It’s been a while since I blogged here, and it’s largely because of the Shameless series I have been doing. My personal writing time has been taken up with that project and with academia. Having Behcet’s my usable hours are limited and I have to budget them wisely – do I want to write? Or do I want to buy groceries? For a while things like writing and knitting were winning out and then I almost starved to death with a pathetically empty fridge and I decided I needed to refocus my priorities.
I’ve written about body image in the past and I think it is something that has been on my mind a lot lately. I have a blog in which I wrote about fashion and specifically how it is implicated for wheelchair users. I wrote about discovering fashion and style as a young adult only to having to rediscover it when I started using my chair full time. Reality is that this discovery is an ongoing one. I want to talk more about it. More about clothes, hair, nails, all of that! I am going to start here, with hair.
I am not one to be inherently attached to any one aspect of my physical appearance. My hair changes constantly. I have been sporting a pixie cut on and off since I was around 9. I’ve grown it out several times and it will just brush my shoulders before I cut it off again. People laugh when I say I am growing my hair and I’ve since resigned myself to knowing it will not last with any length for long before I cut it off. It’s fine. I’m okay with it.
In April of this year I shaved my head for the 3rd time. I considered keeping it cropped short for a while and rocking the buzzed look but in the end decided to just grow it out. I wanted the color out. I wanted to start fresh. It was an act of rebirth and a personal decision, rather than a fashion statement or act of style. In the past I have had long periods time with absolutely no hair, not even stubble. I was comfortable with my lack of hair and even liked it. It was so easy in the morning to just get up, shower and go. My pixie cut isn’t difficult either, 2 minutes of blow drying and one minute of product application but that’s it. What ultimately gets me with the longer hair is the 45 minutes of blowouts with round brushes, followed by flat ironing. One day I get sick of it and then I plan a trip to the salon. But I digress.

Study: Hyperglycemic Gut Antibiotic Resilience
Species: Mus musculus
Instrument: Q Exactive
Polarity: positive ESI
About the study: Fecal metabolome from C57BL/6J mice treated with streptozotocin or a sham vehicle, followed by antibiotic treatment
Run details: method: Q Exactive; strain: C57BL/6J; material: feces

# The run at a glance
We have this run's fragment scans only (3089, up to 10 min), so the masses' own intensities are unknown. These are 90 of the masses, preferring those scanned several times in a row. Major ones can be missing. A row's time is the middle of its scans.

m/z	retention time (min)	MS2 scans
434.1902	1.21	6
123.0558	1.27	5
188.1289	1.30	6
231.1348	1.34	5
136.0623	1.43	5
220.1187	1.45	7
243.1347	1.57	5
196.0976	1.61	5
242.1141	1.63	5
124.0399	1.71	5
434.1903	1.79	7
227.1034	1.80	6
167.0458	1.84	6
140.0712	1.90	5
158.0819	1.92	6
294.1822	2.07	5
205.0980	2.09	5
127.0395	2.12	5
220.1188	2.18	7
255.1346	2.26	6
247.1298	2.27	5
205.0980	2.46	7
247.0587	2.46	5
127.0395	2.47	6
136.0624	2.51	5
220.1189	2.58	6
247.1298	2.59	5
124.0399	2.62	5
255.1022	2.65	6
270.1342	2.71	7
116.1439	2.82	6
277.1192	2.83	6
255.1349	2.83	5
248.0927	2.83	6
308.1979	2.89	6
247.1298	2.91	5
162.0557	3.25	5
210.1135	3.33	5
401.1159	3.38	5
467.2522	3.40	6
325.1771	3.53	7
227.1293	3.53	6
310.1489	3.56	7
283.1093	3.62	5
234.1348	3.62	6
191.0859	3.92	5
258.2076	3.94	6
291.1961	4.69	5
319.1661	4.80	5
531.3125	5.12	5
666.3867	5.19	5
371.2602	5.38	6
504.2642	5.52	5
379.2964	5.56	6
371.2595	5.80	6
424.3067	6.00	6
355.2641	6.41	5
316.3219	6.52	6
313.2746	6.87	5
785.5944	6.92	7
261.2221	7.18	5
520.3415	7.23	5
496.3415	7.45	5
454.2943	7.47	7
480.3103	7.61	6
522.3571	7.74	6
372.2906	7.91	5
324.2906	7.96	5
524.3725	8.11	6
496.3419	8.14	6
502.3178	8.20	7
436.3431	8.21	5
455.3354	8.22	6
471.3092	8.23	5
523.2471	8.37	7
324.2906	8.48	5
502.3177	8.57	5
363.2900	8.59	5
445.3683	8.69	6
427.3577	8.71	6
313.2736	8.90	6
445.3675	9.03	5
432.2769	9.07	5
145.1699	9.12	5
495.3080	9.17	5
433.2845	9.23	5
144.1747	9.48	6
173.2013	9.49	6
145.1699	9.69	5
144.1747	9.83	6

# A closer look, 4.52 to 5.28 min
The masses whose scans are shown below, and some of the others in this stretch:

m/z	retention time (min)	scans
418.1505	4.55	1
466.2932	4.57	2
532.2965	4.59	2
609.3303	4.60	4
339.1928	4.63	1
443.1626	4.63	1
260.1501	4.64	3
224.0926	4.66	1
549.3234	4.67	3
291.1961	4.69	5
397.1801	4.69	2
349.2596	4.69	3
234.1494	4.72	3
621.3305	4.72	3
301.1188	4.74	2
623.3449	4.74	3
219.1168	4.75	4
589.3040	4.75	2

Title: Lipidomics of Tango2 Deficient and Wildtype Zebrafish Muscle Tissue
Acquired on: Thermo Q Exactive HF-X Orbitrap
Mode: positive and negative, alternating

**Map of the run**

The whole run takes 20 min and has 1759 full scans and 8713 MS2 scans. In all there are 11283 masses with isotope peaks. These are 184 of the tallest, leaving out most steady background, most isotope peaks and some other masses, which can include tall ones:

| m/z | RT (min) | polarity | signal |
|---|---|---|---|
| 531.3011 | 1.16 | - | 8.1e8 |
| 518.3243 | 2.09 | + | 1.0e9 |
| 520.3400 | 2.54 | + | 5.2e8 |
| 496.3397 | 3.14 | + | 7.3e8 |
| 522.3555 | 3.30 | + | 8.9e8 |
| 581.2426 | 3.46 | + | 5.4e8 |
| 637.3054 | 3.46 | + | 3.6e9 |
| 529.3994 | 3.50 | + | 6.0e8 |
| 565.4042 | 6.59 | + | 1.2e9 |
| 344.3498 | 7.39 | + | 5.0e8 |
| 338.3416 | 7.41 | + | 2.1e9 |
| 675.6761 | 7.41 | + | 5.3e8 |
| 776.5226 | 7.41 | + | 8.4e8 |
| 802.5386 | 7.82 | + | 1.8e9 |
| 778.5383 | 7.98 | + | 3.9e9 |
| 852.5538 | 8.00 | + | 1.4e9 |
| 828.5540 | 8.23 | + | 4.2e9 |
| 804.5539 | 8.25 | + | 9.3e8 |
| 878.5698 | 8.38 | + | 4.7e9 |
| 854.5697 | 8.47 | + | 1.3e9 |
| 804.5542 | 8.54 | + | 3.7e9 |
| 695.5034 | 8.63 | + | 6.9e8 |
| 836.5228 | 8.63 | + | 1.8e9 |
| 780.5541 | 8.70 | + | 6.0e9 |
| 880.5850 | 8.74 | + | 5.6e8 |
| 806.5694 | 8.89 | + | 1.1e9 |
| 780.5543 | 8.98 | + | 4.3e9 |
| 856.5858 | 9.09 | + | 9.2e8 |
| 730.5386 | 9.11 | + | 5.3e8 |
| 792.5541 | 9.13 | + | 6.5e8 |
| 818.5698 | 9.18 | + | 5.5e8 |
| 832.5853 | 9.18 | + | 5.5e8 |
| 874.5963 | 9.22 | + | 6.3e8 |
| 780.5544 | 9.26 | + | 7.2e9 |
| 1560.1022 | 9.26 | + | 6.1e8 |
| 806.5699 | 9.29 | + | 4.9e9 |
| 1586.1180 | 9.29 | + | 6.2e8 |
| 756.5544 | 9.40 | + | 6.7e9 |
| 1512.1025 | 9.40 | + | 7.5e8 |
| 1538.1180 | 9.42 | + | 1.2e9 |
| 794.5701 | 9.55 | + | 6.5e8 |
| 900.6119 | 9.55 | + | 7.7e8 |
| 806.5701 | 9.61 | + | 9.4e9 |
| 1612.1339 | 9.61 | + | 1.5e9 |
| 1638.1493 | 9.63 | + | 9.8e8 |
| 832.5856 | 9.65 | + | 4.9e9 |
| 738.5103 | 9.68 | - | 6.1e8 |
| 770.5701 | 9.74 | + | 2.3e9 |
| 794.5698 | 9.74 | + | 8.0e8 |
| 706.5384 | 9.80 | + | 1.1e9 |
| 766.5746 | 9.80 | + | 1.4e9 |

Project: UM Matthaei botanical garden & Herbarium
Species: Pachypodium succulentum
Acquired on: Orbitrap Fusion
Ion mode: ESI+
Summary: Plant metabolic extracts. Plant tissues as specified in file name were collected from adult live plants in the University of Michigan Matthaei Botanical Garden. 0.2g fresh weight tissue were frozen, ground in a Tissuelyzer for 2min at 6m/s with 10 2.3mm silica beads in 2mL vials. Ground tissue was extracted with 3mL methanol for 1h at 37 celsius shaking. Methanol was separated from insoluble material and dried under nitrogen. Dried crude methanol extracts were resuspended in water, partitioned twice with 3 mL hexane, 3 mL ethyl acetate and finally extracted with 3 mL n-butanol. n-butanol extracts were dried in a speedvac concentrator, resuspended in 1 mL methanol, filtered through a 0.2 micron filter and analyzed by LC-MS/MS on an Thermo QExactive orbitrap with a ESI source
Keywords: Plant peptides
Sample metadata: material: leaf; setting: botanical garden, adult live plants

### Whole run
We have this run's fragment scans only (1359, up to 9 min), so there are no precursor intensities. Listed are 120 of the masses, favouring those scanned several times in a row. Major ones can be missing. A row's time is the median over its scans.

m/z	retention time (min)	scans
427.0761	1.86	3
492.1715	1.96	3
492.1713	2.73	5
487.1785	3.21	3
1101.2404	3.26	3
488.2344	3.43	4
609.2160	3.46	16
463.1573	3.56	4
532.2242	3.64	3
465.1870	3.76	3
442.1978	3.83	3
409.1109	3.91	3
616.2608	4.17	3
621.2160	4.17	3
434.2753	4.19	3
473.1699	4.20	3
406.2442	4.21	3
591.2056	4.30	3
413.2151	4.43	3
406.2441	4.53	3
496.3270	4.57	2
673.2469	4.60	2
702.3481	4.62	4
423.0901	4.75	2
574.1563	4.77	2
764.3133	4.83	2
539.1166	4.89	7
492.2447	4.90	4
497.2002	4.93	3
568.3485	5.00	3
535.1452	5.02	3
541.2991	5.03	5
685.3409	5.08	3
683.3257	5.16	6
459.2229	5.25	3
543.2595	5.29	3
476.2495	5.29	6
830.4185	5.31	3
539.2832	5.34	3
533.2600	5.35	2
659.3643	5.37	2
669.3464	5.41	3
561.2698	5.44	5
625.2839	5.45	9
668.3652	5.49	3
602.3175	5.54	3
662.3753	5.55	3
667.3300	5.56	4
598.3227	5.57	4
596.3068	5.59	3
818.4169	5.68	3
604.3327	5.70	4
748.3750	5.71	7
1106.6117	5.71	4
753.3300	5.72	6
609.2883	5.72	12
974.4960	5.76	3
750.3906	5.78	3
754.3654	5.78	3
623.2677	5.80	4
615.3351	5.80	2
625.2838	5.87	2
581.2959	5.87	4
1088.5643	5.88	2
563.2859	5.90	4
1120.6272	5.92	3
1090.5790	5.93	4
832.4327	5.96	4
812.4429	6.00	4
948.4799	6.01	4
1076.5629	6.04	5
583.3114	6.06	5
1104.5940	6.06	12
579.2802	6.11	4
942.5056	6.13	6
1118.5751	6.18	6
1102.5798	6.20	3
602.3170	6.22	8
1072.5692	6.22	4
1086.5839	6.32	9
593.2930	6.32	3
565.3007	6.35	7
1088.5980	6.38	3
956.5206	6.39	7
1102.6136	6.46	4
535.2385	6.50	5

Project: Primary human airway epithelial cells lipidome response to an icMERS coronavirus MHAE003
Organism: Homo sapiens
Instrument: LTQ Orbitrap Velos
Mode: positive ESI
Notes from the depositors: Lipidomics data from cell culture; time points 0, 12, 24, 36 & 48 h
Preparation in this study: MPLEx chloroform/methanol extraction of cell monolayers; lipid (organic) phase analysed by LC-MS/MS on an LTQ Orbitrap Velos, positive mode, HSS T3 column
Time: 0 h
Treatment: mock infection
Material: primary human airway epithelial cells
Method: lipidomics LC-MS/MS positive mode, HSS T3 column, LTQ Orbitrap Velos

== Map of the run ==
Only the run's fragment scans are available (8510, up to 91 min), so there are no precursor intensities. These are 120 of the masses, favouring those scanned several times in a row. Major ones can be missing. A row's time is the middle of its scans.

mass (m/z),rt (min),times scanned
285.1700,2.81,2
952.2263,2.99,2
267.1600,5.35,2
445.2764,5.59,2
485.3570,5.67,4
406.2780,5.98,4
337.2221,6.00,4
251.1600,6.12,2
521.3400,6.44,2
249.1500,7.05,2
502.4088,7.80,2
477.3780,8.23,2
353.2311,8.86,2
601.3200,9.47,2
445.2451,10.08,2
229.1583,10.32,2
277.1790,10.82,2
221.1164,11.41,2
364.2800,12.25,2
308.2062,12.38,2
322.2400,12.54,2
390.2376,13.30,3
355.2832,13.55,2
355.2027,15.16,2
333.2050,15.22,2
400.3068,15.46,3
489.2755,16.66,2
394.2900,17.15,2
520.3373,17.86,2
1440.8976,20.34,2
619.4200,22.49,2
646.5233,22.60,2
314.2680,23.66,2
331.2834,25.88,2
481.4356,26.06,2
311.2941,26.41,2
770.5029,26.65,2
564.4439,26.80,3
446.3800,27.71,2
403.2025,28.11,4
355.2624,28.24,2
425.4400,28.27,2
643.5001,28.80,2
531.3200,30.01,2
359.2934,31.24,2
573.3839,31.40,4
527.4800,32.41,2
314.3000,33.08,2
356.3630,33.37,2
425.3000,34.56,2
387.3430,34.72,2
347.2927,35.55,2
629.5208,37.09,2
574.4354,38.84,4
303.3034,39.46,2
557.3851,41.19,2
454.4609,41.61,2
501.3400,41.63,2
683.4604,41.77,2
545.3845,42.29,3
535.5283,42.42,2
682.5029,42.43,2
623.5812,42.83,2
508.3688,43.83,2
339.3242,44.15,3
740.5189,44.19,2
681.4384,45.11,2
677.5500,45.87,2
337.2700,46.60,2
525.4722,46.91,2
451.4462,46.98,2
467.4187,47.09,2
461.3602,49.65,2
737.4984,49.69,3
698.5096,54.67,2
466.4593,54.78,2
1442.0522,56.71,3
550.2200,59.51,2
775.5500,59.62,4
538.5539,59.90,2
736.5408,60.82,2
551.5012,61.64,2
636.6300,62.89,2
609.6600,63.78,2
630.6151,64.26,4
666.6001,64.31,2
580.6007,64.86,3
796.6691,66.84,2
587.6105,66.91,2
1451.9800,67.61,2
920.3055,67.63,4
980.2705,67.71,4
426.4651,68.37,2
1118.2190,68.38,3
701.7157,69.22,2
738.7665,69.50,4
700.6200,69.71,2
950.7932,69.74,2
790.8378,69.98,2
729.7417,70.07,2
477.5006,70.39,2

This time I was totally rocking buzzcut. I only went to a #2 but it was short enough. It was a combined effort by me and two friends. We cut it off slowly in my living room, documenting the process with photos. It was only a pixie cut at the start but it was change enough and change I needed. We had fun and laughed during the haircut and I was pleased with the end result. Having shaved my head before, I knew what to expect in terms of societal reactions. I knew people would stop and comment, telling me how brave I was and how well I pulled it off and how they have always wanted to shave their heads but never had the courage. I was expecting random people to ask to touch my head. But that didn’t happen.
Not only did it not happen but there was virtually no acknowledgement of it. Classmates who I had gone to school with for the past few years said nothing. Professors said nothing. I think the only people who said something were my two doctors who commented on it and asked me why I had done it – both approving of the outcome and motivation. I thought for a while and wondered why this time was different. I hadn’t done it for the attention, and quite frankly I don’t like the attention from strangers so I was happy to not deal with it, but I was still left wondering why no one said anything at all. Then I realized…the wheelchair.
I now embodied sickness in every sense of the word. I was in and out of the hospital a lot and my classmates knew that. They saw me taking medications in classes and I guess they just assumed my new ‘do was a product of my illness. What I did was this awesome empowering, redefining, move that only further engrained the sick role in me. I can’t believe I didn’t think it would happen before I did it, but I didn’t.
I knew when I did it that it would make me own my body and my face. I knew I couldn’t hide. People say you can’t hide with a pixie cut either but those 2 inches of hair really hides quite a lot. I played up my features and wore makeup. I wore necklaces and shiny things. I felt prettier than I did with hair. It helped me accept my body and my image in the chair. It helped me be comfortable with me, while simultaneously making everyone else uncomfortable. I guess that’s one of my best skills though – ensuring the discomfort of others and finding ways to thrive on it.